School claims bullying over religious education

Michael Bachelard
June 19, 2011 – 12:00AM

THE Education Department has warned a Hawthorn primary school council not to survey parents about religious instruction because to do so would be “provocative”.

The department’s student well-being division, which enforces the law requiring schools to run “special religious instruction” where it is offered, last week tried to clamp down on debate at Hawthorn West Primary School.

It also sent schools in the eastern region a suggested statement for their newsletters, urging school councils not to seek parents’ views on the subject.

Whether parents liked it or not, the requirement to offer religious instruction would not change ”unless there is a change to the act,” the statement said.

The council of Hawthorn West Primary School has been running a review trying to assess parents’ views of the 30 minutes of religious instruction offered by church volunteers on Wednesday afternoons. The final part of the review was a survey of parents.

School council member John Bornas said the department’s eastern region director, Jeremy Beard, phoned the night before the survey was to be published and asked the council to delay it.

Council members were then called to a meeting last week during which Mr Beard and the head of the student well-being division, Denis Torpy, told them that issuing the survey would be ”provocative”, and that it seemed to be part of a political campaign against religious education. They said the survey was beyond the powers of a school council.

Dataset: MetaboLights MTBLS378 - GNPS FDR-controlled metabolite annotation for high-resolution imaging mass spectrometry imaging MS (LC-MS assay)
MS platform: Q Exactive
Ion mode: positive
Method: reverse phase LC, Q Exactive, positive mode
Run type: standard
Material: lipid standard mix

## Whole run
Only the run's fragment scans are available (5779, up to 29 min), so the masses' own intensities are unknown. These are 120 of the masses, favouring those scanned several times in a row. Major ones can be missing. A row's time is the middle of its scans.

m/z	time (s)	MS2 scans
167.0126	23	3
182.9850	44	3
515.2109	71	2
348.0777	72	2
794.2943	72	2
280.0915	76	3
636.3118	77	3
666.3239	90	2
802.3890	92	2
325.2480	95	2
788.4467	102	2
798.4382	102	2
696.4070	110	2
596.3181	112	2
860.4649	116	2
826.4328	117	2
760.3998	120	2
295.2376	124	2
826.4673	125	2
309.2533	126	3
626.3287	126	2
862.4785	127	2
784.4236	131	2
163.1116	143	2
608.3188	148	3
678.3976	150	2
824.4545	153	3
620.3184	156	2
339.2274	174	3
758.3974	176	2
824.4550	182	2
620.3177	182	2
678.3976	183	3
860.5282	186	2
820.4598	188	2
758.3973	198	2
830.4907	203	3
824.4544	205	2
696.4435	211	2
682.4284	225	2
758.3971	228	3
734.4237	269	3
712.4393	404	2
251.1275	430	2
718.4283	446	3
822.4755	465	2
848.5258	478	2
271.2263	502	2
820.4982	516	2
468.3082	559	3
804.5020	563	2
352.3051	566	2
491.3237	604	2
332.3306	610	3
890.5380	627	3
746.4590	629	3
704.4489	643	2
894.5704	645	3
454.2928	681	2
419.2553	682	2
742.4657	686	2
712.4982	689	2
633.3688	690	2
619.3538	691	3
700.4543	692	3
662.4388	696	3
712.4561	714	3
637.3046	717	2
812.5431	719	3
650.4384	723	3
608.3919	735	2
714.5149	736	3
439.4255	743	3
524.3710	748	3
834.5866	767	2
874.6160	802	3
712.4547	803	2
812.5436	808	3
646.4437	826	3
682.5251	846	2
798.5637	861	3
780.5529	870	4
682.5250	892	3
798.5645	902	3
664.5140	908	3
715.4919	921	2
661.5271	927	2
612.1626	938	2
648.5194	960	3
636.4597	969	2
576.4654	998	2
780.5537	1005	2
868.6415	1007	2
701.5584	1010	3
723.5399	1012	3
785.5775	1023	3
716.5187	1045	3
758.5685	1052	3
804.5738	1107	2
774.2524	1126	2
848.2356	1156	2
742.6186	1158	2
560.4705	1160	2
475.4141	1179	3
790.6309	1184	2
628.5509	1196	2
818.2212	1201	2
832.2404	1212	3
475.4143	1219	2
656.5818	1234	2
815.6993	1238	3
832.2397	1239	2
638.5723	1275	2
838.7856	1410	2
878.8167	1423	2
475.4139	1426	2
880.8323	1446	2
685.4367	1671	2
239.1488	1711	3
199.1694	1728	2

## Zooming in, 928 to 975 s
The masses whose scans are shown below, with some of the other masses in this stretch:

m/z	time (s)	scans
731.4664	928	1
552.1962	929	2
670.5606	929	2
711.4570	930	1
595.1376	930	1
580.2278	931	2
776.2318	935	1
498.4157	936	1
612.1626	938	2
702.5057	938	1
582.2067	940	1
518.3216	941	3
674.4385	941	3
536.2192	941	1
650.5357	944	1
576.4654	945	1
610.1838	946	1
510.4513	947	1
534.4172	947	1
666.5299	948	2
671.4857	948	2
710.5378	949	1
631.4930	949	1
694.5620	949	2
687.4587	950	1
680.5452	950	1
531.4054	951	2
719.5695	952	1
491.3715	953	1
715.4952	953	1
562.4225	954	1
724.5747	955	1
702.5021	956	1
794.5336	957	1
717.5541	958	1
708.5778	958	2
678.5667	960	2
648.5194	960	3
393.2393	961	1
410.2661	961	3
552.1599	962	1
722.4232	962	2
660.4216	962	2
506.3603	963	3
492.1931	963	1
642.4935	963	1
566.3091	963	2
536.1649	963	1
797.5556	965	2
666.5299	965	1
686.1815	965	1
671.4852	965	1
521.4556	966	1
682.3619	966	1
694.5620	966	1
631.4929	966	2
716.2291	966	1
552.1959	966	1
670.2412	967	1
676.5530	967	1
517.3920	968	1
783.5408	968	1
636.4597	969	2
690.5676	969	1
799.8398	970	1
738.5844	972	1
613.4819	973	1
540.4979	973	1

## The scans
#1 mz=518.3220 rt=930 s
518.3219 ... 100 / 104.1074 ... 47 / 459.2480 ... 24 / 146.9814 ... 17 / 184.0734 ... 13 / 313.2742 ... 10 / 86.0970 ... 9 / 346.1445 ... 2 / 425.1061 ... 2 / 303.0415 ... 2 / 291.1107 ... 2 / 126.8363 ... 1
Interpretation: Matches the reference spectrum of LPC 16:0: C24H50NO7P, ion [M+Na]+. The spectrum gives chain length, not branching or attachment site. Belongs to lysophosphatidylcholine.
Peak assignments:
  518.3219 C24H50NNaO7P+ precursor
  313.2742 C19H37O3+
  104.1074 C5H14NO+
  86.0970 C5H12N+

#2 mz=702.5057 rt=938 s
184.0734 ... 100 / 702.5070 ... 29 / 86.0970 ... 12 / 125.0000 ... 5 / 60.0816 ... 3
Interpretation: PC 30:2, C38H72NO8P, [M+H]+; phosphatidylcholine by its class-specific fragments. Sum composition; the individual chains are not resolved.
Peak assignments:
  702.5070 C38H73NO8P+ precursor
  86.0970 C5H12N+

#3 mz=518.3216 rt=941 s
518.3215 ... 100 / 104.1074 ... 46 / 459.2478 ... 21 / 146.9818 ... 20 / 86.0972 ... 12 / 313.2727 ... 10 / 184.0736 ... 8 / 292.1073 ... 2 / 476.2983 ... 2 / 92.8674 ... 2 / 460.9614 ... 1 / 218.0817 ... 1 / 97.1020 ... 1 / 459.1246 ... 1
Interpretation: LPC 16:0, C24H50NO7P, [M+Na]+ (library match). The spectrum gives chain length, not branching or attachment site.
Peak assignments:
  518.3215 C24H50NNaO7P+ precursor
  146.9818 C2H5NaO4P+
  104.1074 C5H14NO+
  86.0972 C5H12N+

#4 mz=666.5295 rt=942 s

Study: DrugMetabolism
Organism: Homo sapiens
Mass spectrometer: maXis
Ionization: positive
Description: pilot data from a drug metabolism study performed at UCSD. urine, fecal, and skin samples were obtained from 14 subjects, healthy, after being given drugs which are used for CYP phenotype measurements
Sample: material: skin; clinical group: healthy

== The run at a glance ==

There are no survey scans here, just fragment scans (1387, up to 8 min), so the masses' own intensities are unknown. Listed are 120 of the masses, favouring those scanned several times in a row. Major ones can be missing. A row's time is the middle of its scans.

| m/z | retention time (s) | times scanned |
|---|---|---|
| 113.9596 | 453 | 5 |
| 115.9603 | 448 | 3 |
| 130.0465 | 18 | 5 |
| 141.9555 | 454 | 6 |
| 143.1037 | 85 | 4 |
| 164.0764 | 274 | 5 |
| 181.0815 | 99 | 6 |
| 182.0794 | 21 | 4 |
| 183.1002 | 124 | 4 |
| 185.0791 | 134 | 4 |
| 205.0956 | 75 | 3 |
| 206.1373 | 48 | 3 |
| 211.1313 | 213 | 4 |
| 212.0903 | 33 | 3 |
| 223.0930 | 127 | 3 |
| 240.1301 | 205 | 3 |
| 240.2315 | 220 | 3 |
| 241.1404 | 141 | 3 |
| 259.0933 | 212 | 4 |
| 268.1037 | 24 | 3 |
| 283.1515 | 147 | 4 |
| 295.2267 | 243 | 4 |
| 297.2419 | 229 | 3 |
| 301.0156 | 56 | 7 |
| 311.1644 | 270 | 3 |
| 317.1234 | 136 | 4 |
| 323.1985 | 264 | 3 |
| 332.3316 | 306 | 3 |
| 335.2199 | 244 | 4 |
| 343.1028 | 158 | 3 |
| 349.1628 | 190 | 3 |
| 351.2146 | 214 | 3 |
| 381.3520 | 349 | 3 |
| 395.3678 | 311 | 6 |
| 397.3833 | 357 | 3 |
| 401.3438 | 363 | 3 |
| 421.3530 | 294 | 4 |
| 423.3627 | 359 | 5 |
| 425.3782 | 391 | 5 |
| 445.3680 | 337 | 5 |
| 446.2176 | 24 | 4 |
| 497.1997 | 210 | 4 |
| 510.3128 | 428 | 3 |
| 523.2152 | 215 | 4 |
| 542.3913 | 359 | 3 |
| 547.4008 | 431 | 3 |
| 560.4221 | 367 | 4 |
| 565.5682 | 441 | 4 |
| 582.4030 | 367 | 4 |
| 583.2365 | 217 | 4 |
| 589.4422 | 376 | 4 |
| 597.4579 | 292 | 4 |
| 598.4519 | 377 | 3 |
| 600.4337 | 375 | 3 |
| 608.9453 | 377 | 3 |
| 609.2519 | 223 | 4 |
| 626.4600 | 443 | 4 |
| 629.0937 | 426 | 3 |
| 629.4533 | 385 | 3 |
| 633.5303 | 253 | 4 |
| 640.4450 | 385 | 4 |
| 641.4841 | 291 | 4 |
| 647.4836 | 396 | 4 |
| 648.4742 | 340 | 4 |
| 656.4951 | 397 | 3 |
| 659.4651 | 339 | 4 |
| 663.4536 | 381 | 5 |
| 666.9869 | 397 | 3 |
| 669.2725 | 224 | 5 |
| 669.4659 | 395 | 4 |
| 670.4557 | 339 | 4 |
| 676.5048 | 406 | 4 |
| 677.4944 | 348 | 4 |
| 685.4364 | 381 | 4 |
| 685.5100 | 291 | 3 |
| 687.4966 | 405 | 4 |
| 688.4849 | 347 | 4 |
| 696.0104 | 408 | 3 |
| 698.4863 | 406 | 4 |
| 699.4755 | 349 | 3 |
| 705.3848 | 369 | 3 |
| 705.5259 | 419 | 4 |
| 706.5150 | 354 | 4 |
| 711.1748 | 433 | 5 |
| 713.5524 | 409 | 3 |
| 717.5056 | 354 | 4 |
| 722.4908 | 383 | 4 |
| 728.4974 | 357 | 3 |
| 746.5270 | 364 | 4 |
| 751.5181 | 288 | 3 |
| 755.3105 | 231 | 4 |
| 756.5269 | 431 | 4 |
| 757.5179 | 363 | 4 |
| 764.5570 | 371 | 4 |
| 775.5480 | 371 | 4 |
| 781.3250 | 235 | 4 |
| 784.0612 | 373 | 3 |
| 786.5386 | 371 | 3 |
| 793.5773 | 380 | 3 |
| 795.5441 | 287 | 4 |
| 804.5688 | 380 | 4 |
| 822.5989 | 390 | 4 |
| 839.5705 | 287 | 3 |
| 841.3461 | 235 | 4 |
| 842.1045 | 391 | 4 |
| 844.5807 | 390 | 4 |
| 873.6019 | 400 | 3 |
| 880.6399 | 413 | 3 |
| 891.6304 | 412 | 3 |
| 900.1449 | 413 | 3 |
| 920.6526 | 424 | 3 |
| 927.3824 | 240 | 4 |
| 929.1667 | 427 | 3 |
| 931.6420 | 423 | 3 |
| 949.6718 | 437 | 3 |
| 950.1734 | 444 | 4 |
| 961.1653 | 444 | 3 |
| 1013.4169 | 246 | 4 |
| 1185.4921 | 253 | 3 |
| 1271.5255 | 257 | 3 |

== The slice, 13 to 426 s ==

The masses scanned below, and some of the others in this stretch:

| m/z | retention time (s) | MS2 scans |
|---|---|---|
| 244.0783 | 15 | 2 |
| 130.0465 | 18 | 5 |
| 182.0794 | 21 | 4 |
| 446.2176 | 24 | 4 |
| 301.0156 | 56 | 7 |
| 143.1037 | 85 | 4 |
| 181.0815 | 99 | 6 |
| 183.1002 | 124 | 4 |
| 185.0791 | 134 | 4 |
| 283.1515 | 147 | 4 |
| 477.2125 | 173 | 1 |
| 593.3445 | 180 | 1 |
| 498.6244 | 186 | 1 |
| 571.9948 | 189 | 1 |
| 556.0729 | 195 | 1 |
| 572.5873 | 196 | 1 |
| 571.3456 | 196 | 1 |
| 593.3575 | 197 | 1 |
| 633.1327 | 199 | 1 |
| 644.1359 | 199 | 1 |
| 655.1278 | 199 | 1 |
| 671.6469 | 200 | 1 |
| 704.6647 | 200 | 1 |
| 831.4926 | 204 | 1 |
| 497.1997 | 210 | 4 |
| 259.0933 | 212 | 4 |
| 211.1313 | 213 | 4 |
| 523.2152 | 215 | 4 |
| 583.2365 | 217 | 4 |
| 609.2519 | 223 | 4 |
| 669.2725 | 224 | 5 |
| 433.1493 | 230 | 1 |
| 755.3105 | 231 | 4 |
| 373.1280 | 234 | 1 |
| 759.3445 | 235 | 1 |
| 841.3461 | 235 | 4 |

“Their main concern was that the school was being used as a vehicle for lobbying for legislative change, which is not true,” Mr Bornas said.

“We have not at any stage said that’s what we’re trying to do. We’re trying to garner opinion of our school community to see what the options are. At the moment, from the department’s point of view, we’re not able to ask that, which is what I find astounding.”

At the same time, without the school council’s knowledge, the department put a notice in the school newsletter saying parents and community members could only canvass opinions “independent of the school”, and they were then ”free to express these [views] directly to members of Parliament”.

School council co-president Tim Heasley said the department was “bullying the school and the school council” and “riding roughshod over all the legislative power and rights a school council has”. The council still planned to issue the survey next week.

A department spokeswoman said the council had not been prevented from issuing its survey but added that ”the department does not endorse it”.

”The survey withheld the fact that under the present legislation schools are obligated to offer special religious instruction when it is made available by providers,” she said. ”What we have asked is that the school council remember its obligation to ensure the school complies with the Education and Training Reform Act 2006 … and that it respects the views of the entire school community and maintains a constructive working relationship with the department.”

The spokeswoman did not answer questions about whether the department was acting under instructions from the minister or under pressure from Christian religious education provider Access Ministries.

Access Ministries declined to comment.

The Education Act empowers a school council “to inform itself and take into account any views of the school community for the purpose of making decisions,” Mr Heasley said.

Education union secretary Mary Bluett said she was “amazed at the interference of the department in the operations of the school council”.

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